The focus was on the efforts to grow the entrepreneurial ecosystem in NE Ohio and CLE, and the partnerships between private capital, business, government, non-profits and philanthropy to set up and leverage Third Frontier, the Ohio Capital Fund, local accelerators and angel groups.

There is still much to be done, but to date, CLE has moved from ranking dead last (61of 61) for regional entrepreneurial environment in 2002 to a recent 213% improvement in capital funding - moving $259M to NE startups in 2013 and creating hundreds of companies / jobs.

But it is all at risk.  The Ohio Technology Tax Credit has been allowed to expire.  Politicians on both sides of the aisle are questioning public assistance of capital funding mechanisms.  A lack of vision and focus prevails.

But there real jobs at stake - 2500 good paying jobs (including manufacturing) have been created in NE Ohio alone; $30M in annual payroll taxes have been generated.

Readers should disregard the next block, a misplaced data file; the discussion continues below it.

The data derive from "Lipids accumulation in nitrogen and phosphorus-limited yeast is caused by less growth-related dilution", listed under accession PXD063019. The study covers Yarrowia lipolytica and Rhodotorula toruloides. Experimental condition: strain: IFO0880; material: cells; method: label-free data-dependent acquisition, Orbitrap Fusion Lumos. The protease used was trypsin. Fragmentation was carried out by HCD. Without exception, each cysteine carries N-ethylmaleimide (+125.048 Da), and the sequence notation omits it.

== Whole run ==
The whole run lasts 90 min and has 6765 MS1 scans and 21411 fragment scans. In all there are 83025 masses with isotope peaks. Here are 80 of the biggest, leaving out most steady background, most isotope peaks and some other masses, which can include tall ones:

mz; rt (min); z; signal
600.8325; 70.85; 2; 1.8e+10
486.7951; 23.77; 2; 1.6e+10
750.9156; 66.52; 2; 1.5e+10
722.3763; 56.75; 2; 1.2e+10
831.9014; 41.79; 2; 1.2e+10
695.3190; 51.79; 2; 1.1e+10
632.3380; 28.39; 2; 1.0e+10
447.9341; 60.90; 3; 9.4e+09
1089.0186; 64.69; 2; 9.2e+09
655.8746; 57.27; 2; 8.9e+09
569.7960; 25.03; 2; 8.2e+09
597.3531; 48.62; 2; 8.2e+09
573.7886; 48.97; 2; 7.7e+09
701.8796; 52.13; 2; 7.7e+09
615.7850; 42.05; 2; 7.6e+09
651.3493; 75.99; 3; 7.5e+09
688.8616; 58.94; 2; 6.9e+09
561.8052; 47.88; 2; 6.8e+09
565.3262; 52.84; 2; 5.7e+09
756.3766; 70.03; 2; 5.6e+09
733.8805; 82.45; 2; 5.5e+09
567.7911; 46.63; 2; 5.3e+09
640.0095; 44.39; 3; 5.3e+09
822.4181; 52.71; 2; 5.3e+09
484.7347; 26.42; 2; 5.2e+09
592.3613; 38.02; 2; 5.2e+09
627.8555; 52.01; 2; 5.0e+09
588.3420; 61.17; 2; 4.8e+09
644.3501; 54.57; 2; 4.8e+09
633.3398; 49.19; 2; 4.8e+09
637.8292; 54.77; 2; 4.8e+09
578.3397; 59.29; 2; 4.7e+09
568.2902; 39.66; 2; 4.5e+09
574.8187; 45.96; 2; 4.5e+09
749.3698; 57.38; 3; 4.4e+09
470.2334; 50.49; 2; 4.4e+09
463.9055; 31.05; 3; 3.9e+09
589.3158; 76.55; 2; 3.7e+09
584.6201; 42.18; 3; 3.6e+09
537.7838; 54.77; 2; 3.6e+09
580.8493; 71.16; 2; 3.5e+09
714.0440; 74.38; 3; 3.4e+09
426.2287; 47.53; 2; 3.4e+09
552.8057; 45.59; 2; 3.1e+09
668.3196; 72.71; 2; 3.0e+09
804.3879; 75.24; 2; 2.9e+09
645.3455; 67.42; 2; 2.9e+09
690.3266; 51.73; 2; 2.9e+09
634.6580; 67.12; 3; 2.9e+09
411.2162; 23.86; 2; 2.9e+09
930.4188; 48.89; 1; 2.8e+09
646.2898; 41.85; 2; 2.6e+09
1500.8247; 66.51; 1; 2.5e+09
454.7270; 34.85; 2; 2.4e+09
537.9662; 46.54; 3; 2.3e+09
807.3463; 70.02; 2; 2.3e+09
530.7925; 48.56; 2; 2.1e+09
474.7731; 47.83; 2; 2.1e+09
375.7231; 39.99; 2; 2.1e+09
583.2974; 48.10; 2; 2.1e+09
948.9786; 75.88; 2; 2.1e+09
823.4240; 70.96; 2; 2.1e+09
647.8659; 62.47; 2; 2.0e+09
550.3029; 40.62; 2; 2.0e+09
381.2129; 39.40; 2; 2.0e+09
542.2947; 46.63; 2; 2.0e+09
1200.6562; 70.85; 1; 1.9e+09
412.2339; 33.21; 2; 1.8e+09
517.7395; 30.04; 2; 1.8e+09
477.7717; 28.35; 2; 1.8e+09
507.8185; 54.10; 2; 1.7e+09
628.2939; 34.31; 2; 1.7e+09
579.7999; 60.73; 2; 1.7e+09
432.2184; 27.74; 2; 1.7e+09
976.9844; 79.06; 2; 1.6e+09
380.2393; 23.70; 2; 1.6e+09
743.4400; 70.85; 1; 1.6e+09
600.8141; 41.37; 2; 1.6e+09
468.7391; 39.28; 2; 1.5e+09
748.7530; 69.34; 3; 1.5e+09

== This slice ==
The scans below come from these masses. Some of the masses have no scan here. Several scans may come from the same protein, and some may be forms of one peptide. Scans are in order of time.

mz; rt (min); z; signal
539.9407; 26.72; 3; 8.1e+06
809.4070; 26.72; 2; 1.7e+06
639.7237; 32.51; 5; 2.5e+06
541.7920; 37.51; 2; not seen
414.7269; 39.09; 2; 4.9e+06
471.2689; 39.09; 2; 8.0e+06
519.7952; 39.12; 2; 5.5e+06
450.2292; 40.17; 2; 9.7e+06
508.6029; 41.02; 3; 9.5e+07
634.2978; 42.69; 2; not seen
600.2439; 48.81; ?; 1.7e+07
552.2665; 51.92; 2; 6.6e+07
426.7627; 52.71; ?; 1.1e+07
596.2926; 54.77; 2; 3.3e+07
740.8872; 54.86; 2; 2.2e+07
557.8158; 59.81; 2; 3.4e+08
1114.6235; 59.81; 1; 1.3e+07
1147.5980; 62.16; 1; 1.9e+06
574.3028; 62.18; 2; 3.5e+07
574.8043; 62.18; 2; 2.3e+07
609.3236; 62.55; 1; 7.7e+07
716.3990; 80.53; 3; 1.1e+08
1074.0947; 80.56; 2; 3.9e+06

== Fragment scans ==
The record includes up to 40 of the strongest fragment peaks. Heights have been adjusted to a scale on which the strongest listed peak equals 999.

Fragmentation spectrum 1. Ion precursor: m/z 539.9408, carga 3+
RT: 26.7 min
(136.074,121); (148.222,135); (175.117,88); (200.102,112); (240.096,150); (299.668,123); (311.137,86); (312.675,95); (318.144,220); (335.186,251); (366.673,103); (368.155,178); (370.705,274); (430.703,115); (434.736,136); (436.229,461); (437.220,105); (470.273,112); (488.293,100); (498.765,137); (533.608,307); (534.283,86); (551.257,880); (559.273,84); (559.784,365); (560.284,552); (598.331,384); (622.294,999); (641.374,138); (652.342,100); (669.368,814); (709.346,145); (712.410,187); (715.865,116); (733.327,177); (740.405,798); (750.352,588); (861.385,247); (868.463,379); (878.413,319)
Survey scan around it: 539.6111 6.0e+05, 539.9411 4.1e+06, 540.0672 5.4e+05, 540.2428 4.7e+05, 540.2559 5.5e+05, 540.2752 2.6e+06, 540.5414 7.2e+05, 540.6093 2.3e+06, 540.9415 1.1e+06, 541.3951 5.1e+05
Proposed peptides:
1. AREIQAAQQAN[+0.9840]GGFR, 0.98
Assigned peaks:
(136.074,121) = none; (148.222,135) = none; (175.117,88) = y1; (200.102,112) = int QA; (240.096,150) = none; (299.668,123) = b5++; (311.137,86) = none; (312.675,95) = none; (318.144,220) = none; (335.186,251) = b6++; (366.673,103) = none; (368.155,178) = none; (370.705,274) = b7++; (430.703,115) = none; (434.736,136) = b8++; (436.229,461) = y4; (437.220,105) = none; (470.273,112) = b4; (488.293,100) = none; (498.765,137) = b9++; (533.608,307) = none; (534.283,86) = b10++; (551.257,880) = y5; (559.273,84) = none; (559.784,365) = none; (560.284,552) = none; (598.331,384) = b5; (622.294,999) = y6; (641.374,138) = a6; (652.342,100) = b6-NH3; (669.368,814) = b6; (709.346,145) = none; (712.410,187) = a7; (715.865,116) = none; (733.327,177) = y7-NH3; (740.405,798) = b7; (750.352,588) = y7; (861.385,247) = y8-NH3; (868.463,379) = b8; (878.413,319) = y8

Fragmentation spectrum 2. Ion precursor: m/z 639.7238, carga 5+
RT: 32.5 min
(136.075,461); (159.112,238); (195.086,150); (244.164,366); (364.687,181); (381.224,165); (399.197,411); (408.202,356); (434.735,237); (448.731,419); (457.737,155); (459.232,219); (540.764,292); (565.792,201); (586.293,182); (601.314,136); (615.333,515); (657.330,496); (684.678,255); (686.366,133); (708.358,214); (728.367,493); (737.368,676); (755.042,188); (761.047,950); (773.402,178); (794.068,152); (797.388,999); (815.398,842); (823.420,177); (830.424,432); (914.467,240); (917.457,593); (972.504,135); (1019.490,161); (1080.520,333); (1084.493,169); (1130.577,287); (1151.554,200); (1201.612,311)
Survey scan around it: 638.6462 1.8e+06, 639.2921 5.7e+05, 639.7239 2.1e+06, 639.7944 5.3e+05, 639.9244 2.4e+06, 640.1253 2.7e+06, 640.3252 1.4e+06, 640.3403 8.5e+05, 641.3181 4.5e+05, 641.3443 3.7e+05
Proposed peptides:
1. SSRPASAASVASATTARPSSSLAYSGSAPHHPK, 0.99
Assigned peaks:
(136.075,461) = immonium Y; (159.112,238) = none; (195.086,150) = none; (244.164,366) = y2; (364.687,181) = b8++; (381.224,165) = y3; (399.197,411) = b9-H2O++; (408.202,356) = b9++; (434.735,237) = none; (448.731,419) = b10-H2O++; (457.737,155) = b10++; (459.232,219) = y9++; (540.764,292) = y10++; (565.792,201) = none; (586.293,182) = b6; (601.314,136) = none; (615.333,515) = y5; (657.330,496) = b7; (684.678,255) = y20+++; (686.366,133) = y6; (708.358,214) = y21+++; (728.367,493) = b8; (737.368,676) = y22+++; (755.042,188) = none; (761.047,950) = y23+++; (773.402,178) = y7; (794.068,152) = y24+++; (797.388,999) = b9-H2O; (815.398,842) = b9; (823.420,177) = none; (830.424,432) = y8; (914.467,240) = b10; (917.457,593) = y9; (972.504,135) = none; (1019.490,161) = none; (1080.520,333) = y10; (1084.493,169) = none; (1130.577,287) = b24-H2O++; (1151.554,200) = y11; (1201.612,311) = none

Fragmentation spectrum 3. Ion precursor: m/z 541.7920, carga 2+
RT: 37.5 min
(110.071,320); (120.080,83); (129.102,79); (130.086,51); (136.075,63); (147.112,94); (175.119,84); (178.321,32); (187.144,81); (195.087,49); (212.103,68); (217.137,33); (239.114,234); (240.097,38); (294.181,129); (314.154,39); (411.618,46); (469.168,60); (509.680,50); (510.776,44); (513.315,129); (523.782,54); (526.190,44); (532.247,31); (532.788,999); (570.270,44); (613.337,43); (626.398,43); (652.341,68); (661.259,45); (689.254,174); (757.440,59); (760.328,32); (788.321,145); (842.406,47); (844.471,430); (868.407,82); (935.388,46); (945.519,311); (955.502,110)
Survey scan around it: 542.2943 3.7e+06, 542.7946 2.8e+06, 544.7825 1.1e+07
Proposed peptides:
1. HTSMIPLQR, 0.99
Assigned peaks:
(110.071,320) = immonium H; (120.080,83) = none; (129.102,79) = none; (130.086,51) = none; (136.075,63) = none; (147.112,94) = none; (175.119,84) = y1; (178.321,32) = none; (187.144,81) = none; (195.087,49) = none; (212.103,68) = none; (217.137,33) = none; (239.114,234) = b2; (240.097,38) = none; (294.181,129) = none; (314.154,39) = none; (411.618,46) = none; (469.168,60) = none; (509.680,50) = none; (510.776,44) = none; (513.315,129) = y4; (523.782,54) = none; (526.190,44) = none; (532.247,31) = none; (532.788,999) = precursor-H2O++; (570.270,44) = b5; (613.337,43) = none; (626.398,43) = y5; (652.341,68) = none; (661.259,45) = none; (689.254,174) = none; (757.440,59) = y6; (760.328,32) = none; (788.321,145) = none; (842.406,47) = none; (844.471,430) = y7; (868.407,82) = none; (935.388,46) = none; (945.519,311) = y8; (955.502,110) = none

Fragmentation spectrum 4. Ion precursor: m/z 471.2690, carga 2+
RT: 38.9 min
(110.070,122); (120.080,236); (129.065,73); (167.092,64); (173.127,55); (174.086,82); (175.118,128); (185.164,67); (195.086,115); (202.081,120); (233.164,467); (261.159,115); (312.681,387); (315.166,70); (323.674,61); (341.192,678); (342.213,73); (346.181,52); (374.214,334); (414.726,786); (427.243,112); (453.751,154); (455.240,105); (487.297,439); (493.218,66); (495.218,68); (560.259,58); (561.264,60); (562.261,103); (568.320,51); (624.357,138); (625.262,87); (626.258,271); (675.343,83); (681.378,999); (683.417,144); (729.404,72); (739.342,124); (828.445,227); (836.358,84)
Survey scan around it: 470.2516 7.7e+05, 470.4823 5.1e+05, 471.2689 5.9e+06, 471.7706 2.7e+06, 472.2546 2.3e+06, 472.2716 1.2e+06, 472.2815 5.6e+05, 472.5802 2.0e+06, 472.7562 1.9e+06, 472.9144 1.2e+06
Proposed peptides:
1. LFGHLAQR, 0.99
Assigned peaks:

Ohio remains a economy in transition, and we are poised to compete - and to reverse the "brain drain" that not only saps us of our state's talented graduates, but also the technology coming out of our state-funded universities.

Silicone Valley and the Research Triangle weren't built overnight - or even in the decade since Ohio founded Third Frontier.  

But ask anyone who visits the startups fighting here in CLE, CBUS and CINCY and they will tell you, with a little continued help, we can put some shine on the Rust Belt.

The Coursera class description can be seen here: https://www.coursera.org/course/entpecon

Jeffrey Ruppert

Source: https://www.coursera.org/course/entpecon
Posted
Authorjeffrey ruppert